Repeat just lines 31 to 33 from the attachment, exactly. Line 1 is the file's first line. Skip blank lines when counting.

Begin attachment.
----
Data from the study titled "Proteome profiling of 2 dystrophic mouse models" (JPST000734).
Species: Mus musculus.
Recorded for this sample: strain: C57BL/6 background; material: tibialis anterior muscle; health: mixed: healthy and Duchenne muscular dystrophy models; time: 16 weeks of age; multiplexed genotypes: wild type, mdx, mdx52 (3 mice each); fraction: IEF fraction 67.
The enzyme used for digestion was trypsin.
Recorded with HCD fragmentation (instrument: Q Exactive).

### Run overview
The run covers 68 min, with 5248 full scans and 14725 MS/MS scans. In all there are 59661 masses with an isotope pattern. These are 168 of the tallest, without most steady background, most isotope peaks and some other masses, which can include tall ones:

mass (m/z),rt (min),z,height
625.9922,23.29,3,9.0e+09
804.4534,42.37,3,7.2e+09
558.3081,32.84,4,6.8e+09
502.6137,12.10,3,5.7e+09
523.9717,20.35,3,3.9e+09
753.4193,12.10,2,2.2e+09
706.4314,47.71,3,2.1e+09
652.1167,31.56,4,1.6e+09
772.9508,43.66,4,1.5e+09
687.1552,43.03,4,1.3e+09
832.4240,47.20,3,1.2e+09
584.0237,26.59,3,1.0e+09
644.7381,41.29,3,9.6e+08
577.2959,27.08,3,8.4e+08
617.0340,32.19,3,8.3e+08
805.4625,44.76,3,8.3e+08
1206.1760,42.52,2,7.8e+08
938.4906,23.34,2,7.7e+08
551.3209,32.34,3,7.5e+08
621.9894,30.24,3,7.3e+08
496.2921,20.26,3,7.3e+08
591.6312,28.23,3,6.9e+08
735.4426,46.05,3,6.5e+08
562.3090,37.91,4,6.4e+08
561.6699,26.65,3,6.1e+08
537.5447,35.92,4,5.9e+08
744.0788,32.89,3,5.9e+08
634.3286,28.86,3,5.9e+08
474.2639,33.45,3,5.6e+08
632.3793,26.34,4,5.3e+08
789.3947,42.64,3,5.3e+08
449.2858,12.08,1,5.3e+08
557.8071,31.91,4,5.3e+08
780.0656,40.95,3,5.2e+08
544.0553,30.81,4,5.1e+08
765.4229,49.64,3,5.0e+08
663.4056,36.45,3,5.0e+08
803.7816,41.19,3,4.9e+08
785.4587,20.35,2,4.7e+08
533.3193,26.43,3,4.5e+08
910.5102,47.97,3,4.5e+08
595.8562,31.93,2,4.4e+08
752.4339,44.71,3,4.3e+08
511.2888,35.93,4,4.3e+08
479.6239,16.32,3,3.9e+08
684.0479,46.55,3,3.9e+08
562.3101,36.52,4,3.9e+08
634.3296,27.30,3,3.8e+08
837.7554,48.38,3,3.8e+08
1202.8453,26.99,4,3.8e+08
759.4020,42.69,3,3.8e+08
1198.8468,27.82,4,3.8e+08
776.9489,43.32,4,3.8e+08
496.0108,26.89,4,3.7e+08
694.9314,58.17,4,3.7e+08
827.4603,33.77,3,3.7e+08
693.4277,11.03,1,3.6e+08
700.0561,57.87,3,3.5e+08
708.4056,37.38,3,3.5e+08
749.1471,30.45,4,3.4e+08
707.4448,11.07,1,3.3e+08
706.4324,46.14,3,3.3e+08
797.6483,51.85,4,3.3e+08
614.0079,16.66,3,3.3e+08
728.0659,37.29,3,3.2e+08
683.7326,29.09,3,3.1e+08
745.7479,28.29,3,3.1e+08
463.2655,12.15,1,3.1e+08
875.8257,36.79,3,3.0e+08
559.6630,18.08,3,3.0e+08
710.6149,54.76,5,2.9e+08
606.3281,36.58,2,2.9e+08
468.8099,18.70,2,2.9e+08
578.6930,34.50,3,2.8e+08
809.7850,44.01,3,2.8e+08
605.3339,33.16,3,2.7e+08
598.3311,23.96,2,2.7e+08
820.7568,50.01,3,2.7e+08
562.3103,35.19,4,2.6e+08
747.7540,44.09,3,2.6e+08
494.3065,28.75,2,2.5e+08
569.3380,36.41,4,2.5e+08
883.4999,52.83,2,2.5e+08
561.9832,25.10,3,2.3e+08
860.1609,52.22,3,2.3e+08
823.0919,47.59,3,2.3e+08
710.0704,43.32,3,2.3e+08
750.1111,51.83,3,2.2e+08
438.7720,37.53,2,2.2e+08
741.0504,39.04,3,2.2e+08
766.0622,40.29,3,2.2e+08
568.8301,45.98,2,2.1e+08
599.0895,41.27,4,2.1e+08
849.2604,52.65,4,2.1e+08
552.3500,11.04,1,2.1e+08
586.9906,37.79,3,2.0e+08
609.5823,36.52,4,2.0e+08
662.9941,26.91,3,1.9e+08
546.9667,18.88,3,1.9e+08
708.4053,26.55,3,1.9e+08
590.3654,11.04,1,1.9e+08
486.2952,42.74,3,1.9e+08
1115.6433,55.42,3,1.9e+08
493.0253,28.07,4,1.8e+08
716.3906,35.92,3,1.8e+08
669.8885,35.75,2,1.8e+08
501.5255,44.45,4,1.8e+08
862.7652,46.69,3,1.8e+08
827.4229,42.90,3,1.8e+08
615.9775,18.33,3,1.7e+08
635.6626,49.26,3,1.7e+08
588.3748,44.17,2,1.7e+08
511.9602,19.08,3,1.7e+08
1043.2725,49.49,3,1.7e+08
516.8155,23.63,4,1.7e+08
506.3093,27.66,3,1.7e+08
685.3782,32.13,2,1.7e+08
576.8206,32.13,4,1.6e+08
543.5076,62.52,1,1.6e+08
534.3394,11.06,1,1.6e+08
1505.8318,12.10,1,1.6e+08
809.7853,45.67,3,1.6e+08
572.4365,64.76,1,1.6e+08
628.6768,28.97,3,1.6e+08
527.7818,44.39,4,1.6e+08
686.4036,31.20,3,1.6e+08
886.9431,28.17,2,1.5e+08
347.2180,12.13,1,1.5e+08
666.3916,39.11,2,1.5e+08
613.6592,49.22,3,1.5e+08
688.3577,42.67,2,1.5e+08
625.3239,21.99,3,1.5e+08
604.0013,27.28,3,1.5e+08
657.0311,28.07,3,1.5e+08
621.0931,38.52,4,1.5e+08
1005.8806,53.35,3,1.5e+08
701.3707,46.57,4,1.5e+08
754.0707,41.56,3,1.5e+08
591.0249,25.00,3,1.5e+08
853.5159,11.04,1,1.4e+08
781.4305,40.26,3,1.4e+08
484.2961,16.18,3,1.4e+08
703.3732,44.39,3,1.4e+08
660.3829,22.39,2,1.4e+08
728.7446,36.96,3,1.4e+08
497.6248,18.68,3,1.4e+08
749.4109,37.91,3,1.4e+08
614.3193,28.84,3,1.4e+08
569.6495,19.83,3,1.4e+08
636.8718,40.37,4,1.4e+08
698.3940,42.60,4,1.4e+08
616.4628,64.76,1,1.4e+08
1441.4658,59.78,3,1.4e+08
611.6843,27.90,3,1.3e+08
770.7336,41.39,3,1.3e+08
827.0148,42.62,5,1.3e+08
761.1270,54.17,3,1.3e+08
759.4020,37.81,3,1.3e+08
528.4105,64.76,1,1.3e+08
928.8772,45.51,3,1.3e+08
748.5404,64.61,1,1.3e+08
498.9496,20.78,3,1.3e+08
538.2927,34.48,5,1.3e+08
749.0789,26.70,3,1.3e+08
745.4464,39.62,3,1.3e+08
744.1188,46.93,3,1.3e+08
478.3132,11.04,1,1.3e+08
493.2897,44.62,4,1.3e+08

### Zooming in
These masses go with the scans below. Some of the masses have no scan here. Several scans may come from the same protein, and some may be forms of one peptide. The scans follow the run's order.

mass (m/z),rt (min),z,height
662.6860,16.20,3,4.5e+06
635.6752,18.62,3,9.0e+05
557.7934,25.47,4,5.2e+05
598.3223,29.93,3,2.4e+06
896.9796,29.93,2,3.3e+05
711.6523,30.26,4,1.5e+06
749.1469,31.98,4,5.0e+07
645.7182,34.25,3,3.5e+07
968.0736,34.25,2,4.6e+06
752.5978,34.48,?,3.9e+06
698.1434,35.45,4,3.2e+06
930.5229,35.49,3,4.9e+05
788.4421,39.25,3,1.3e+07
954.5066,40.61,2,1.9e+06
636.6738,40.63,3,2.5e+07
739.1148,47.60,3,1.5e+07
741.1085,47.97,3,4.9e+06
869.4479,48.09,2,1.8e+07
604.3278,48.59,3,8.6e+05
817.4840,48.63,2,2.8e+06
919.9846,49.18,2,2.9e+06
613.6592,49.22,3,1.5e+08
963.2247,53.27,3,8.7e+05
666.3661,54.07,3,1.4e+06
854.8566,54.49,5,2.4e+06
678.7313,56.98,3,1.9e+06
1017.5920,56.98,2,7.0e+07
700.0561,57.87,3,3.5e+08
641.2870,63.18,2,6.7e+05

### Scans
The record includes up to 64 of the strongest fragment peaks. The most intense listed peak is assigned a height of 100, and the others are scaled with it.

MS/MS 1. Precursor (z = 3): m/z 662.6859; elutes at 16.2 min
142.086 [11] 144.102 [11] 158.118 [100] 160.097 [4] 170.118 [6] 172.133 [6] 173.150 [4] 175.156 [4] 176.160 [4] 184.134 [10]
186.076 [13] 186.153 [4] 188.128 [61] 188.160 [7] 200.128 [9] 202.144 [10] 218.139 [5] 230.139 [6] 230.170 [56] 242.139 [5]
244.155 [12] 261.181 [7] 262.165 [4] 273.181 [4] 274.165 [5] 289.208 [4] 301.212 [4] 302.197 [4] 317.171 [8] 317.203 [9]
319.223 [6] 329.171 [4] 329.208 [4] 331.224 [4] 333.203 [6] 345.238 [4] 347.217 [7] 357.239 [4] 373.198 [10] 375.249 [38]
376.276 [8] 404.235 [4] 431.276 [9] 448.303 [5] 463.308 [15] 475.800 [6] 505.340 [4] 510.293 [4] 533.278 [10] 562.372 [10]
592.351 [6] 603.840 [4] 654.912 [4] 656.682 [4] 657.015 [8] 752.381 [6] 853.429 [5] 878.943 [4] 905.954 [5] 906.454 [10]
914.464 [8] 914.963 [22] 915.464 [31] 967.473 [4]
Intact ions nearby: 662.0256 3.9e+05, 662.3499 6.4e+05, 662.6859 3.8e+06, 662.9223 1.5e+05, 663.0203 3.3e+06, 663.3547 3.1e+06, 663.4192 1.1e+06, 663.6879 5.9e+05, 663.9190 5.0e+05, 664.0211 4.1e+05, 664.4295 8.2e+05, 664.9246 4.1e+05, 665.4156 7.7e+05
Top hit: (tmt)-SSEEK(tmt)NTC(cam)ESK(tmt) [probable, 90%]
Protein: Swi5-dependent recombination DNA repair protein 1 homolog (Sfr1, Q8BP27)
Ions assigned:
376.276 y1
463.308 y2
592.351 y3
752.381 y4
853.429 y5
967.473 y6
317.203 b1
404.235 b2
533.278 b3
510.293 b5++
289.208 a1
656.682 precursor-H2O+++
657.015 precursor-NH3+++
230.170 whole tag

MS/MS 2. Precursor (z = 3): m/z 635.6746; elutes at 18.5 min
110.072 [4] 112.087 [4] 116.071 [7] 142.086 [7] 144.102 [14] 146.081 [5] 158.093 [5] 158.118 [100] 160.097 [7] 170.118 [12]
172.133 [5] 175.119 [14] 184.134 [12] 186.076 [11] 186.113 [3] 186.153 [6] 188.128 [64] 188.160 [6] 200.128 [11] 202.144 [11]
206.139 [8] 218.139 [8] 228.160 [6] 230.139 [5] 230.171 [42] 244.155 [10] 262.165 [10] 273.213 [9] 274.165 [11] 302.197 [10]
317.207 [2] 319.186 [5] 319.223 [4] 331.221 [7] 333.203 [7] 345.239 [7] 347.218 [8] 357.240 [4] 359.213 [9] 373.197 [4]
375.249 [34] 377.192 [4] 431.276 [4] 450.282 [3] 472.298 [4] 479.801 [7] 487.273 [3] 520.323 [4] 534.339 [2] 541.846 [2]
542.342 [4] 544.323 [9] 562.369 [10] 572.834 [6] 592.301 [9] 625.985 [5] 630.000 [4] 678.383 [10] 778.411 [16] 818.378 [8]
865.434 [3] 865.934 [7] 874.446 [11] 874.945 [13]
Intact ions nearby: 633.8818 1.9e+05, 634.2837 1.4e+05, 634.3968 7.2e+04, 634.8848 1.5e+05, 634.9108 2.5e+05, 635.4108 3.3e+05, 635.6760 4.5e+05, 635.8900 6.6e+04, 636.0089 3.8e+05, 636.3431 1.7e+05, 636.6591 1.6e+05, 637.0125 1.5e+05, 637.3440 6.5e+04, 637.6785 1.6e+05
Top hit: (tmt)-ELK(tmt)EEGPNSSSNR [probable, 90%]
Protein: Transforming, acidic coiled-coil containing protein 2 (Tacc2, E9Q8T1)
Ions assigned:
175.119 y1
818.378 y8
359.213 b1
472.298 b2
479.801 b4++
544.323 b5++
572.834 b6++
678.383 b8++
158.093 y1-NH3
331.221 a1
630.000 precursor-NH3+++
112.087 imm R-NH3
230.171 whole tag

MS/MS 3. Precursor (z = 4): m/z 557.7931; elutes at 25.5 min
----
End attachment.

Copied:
735.4426,46.05,3,6.5e+08
562.3090,37.91,4,6.4e+08
561.6699,26.65,3,6.1e+08